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Hoping someone can help. I am attempting to use some studio flash lights in my setup.

I have a Canon EOS 1DS MKII, with a Speedlight 420EX attached to the hotshoe. When firing with just the 420EX, the photo exposes correctly. When I then turn on the 2 x Studio lights (Prolinca 250), the 420EX fires, the 2 x studio lights fire, but the image is underexposed (as if all the flashes had NOT fired).

I haven't changed any settings between firing the 420EX only (and correct exposure), to taking the 2nd, underepxosed image, with the Studio lights on.

I don't understand why the 2nd image wouldn't be correctly exposed as the Speedlight fires normally (this is what triggers the 2 x Studio lights), even if the studio lights were having no effect!

I have tried this with various shutter speeds, from 1/30 to 1/200. This has made no difference.

I have set the 420EX to slave mode and slave mode off. Again, no difference.

I have cleared all custom and personal functions on the camera.

Any help appreciated.

  • 1
    The Canon 420EZ is a film era ATTL flash and only usable with digital cameras in Manual mode. It has no master or slave functions so please explain what you mean when you say you "set the 420-EZ to slave mode". – Mike Sowsun Feb 26 '17 at 0:50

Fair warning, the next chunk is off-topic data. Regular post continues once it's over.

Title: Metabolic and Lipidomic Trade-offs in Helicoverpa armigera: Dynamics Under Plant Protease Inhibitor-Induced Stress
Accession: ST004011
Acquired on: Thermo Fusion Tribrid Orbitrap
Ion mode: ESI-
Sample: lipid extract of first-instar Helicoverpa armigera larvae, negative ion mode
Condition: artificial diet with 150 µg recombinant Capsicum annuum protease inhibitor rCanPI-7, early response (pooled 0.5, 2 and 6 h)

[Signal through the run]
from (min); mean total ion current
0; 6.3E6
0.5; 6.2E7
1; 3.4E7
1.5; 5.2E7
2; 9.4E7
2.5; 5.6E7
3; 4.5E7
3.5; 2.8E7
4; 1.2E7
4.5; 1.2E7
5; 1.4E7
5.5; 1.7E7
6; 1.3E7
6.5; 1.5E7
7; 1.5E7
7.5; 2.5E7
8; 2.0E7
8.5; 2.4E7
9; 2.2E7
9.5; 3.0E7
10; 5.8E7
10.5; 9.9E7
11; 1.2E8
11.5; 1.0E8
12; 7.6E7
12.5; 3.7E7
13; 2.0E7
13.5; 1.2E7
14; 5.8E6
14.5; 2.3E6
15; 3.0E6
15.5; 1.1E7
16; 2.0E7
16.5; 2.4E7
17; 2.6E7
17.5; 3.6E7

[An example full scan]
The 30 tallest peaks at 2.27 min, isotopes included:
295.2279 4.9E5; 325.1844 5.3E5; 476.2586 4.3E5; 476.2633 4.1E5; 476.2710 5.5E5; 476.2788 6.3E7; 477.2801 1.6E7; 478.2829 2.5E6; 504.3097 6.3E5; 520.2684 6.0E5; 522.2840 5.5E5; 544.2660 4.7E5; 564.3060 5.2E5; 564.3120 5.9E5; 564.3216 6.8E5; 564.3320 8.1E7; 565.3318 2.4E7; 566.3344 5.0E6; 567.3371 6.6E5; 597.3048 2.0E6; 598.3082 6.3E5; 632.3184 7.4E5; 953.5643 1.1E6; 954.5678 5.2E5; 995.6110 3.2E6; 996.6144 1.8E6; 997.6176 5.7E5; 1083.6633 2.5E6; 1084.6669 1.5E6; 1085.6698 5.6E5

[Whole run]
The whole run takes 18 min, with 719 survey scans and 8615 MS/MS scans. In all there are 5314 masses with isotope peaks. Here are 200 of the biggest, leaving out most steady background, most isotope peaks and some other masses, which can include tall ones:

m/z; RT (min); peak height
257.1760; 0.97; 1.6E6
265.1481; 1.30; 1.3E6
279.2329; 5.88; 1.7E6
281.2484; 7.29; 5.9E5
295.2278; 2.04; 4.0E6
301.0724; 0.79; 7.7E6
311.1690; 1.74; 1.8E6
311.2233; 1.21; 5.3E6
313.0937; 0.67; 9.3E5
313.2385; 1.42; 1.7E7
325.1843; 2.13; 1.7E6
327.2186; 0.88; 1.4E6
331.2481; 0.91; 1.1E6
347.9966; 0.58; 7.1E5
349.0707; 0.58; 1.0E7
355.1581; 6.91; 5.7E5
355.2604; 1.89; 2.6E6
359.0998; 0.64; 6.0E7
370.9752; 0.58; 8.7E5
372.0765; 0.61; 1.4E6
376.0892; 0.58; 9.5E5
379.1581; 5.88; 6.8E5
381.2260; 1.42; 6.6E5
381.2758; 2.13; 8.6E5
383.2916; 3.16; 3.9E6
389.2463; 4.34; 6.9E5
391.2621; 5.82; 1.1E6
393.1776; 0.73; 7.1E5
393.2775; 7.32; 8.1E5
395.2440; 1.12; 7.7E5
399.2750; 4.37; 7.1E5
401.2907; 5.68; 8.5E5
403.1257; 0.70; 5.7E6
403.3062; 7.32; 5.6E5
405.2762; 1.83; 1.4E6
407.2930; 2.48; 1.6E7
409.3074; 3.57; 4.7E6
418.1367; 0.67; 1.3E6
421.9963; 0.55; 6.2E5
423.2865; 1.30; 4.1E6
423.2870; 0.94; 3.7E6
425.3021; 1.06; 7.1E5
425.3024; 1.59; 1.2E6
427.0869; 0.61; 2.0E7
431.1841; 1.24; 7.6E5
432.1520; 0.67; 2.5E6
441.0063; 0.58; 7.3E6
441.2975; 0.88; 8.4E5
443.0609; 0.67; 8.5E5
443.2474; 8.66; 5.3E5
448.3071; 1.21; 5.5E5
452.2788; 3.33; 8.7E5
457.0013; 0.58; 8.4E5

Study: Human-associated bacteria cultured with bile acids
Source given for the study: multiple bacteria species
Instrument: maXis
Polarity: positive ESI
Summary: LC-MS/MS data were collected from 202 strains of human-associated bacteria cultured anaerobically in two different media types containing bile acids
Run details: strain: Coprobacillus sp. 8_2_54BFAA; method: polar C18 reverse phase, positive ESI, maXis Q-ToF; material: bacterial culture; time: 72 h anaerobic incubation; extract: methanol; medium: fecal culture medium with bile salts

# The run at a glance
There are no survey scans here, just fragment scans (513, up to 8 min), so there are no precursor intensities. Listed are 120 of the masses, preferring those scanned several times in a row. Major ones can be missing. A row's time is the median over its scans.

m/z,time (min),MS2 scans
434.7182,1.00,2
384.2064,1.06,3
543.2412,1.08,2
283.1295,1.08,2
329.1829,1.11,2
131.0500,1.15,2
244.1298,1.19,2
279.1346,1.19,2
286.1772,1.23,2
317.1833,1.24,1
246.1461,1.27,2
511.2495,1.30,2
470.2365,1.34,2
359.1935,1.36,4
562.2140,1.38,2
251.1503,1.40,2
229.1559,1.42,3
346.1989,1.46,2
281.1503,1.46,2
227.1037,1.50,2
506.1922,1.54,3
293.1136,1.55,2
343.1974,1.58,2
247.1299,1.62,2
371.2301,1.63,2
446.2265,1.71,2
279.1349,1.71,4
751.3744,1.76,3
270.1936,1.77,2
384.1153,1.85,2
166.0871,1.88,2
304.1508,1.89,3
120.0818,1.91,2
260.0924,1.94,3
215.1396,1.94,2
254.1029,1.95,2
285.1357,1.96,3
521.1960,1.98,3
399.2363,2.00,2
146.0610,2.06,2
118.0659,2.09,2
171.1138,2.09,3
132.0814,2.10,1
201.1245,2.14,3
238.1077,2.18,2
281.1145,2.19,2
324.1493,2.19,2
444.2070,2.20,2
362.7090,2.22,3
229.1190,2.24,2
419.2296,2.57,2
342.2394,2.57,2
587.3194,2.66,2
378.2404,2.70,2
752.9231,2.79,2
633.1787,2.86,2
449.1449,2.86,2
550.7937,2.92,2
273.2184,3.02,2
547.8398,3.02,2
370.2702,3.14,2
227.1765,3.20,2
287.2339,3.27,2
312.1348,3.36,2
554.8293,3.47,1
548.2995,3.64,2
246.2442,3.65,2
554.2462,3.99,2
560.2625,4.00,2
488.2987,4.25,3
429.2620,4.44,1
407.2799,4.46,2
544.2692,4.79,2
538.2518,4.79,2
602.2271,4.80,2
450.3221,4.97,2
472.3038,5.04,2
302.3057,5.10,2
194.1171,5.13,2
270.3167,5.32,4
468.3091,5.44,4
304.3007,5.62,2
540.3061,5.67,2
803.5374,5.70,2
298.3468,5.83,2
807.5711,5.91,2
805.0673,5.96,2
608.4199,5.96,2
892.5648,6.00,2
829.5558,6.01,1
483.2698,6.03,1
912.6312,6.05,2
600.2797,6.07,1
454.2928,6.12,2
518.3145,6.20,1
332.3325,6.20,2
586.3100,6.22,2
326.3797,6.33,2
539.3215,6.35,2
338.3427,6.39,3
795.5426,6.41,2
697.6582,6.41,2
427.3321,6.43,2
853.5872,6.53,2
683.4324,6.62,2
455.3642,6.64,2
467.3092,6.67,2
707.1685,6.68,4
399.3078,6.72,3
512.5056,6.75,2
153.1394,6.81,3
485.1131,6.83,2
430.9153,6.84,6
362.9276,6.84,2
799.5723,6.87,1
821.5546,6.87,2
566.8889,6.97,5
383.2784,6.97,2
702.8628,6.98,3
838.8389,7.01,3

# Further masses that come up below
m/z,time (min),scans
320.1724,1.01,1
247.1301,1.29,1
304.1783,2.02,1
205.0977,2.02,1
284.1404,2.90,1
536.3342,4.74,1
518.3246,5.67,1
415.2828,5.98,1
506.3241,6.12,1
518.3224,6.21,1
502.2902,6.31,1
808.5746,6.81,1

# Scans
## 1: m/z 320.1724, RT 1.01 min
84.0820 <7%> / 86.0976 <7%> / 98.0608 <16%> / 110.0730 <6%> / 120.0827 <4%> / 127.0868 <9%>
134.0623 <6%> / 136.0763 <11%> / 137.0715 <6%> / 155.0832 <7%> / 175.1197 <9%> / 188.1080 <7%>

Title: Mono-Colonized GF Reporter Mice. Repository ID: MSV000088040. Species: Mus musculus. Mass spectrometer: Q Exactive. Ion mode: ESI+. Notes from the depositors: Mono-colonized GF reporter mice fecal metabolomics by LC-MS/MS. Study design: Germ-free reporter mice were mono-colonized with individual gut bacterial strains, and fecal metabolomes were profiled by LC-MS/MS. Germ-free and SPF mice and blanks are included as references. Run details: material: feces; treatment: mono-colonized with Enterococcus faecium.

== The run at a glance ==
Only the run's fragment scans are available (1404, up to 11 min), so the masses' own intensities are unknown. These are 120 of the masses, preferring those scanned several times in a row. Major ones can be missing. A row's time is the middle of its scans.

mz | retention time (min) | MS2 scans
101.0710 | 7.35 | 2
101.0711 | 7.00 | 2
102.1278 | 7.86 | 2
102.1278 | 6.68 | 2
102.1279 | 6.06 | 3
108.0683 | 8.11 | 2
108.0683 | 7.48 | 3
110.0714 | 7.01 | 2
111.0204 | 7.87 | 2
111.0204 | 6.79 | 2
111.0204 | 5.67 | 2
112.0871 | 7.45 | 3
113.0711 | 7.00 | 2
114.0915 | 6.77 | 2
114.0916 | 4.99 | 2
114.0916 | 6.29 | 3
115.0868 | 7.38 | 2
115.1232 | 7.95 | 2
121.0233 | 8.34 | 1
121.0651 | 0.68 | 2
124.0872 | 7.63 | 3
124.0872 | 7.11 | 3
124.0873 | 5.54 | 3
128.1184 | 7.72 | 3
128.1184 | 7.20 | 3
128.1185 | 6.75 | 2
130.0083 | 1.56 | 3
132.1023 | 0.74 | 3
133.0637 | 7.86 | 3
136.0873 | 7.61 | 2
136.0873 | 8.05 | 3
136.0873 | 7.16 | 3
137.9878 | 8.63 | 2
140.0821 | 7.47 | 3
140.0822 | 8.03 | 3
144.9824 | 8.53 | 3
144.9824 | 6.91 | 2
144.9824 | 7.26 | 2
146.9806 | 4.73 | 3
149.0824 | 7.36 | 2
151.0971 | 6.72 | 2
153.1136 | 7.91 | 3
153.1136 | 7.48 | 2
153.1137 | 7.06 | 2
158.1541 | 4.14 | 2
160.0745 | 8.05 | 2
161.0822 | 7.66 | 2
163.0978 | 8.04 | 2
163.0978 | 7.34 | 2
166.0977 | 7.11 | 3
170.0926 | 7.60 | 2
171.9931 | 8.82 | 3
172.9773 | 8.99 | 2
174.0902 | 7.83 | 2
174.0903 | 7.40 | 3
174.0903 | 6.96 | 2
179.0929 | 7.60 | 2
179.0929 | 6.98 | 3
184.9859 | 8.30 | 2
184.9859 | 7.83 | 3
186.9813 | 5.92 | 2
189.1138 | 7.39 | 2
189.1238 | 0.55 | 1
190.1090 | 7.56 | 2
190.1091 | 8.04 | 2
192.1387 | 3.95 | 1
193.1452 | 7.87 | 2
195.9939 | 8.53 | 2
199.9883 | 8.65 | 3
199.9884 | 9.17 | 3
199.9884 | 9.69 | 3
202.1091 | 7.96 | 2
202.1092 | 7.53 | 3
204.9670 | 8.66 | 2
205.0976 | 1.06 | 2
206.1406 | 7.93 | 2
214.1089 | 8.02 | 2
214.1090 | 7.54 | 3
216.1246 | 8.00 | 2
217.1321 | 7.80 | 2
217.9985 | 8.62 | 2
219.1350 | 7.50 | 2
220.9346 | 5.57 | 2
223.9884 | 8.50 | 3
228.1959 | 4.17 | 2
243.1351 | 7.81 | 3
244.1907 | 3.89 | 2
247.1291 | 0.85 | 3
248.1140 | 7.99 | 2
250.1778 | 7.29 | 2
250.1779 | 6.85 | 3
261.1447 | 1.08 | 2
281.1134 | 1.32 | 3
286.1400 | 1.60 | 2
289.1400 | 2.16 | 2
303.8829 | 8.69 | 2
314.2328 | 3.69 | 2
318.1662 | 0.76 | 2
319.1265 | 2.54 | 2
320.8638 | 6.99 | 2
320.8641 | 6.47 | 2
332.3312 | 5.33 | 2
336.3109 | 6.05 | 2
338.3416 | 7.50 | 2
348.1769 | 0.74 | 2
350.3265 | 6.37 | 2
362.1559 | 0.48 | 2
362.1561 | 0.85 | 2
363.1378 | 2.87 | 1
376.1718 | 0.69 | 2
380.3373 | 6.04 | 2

• Here is a link to a 430EZ manual for anyone interested in this question: cameramanuals.org/flashes_meters/speedlite_420ez.pdf – Mike Sowsun Feb 26 '17 at 0:56
  • Did you set or regulate the power of the studio strobes and if you did how did you determine what settings to use. Did you manually fire the strobes and measure their output with a light meter. What lighting ratio do you want to between the studio strobes and the camera flash. I:E: are the strokes to start a brighter on camera flash just for Fill, please explain your process in more detail – Alaska Man Feb 26 '17 at 4:56
  • edit: that should read are the strobes supposed to be 2 stops (or ?) brighter then the on camera flash. – Alaska Man Feb 26 '17 at 5:04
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    Possible duplicate of How to stop built-in flash from pre-flashing? – Michael C Feb 27 '17 at 0:15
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I don't understand why the 2nd image wouldn't be correctly exposed as the Speedlight fires normally (this is what triggers the 2 x Studio lights), even if the studio lights were having no effect!

Sounds like the studio lights are firing at the wrong time. Are you using ETTL mode? With ETTL, the camera fires a pre-flash to judge the exposure, and then takes the photo firing the flash at whatever power level it thinks is necessary. If the studio flashes fire in response to the pre-flash, then a) the camera is going to see a LOT more light when it's judging exposure, and then b) the studio lights probably won't fire at all during the exposure, having already fired once. That means that the camera will significantly underexpose the shot.

Unless your studio lights are compatible with Canon ETTL, you'll need to switch to manual mode and set the flash power for both the speedlight and the studio lights manually. If the lights are, in fact, ETTL-compatible, then you should make sure that they're set to the ETTL mode.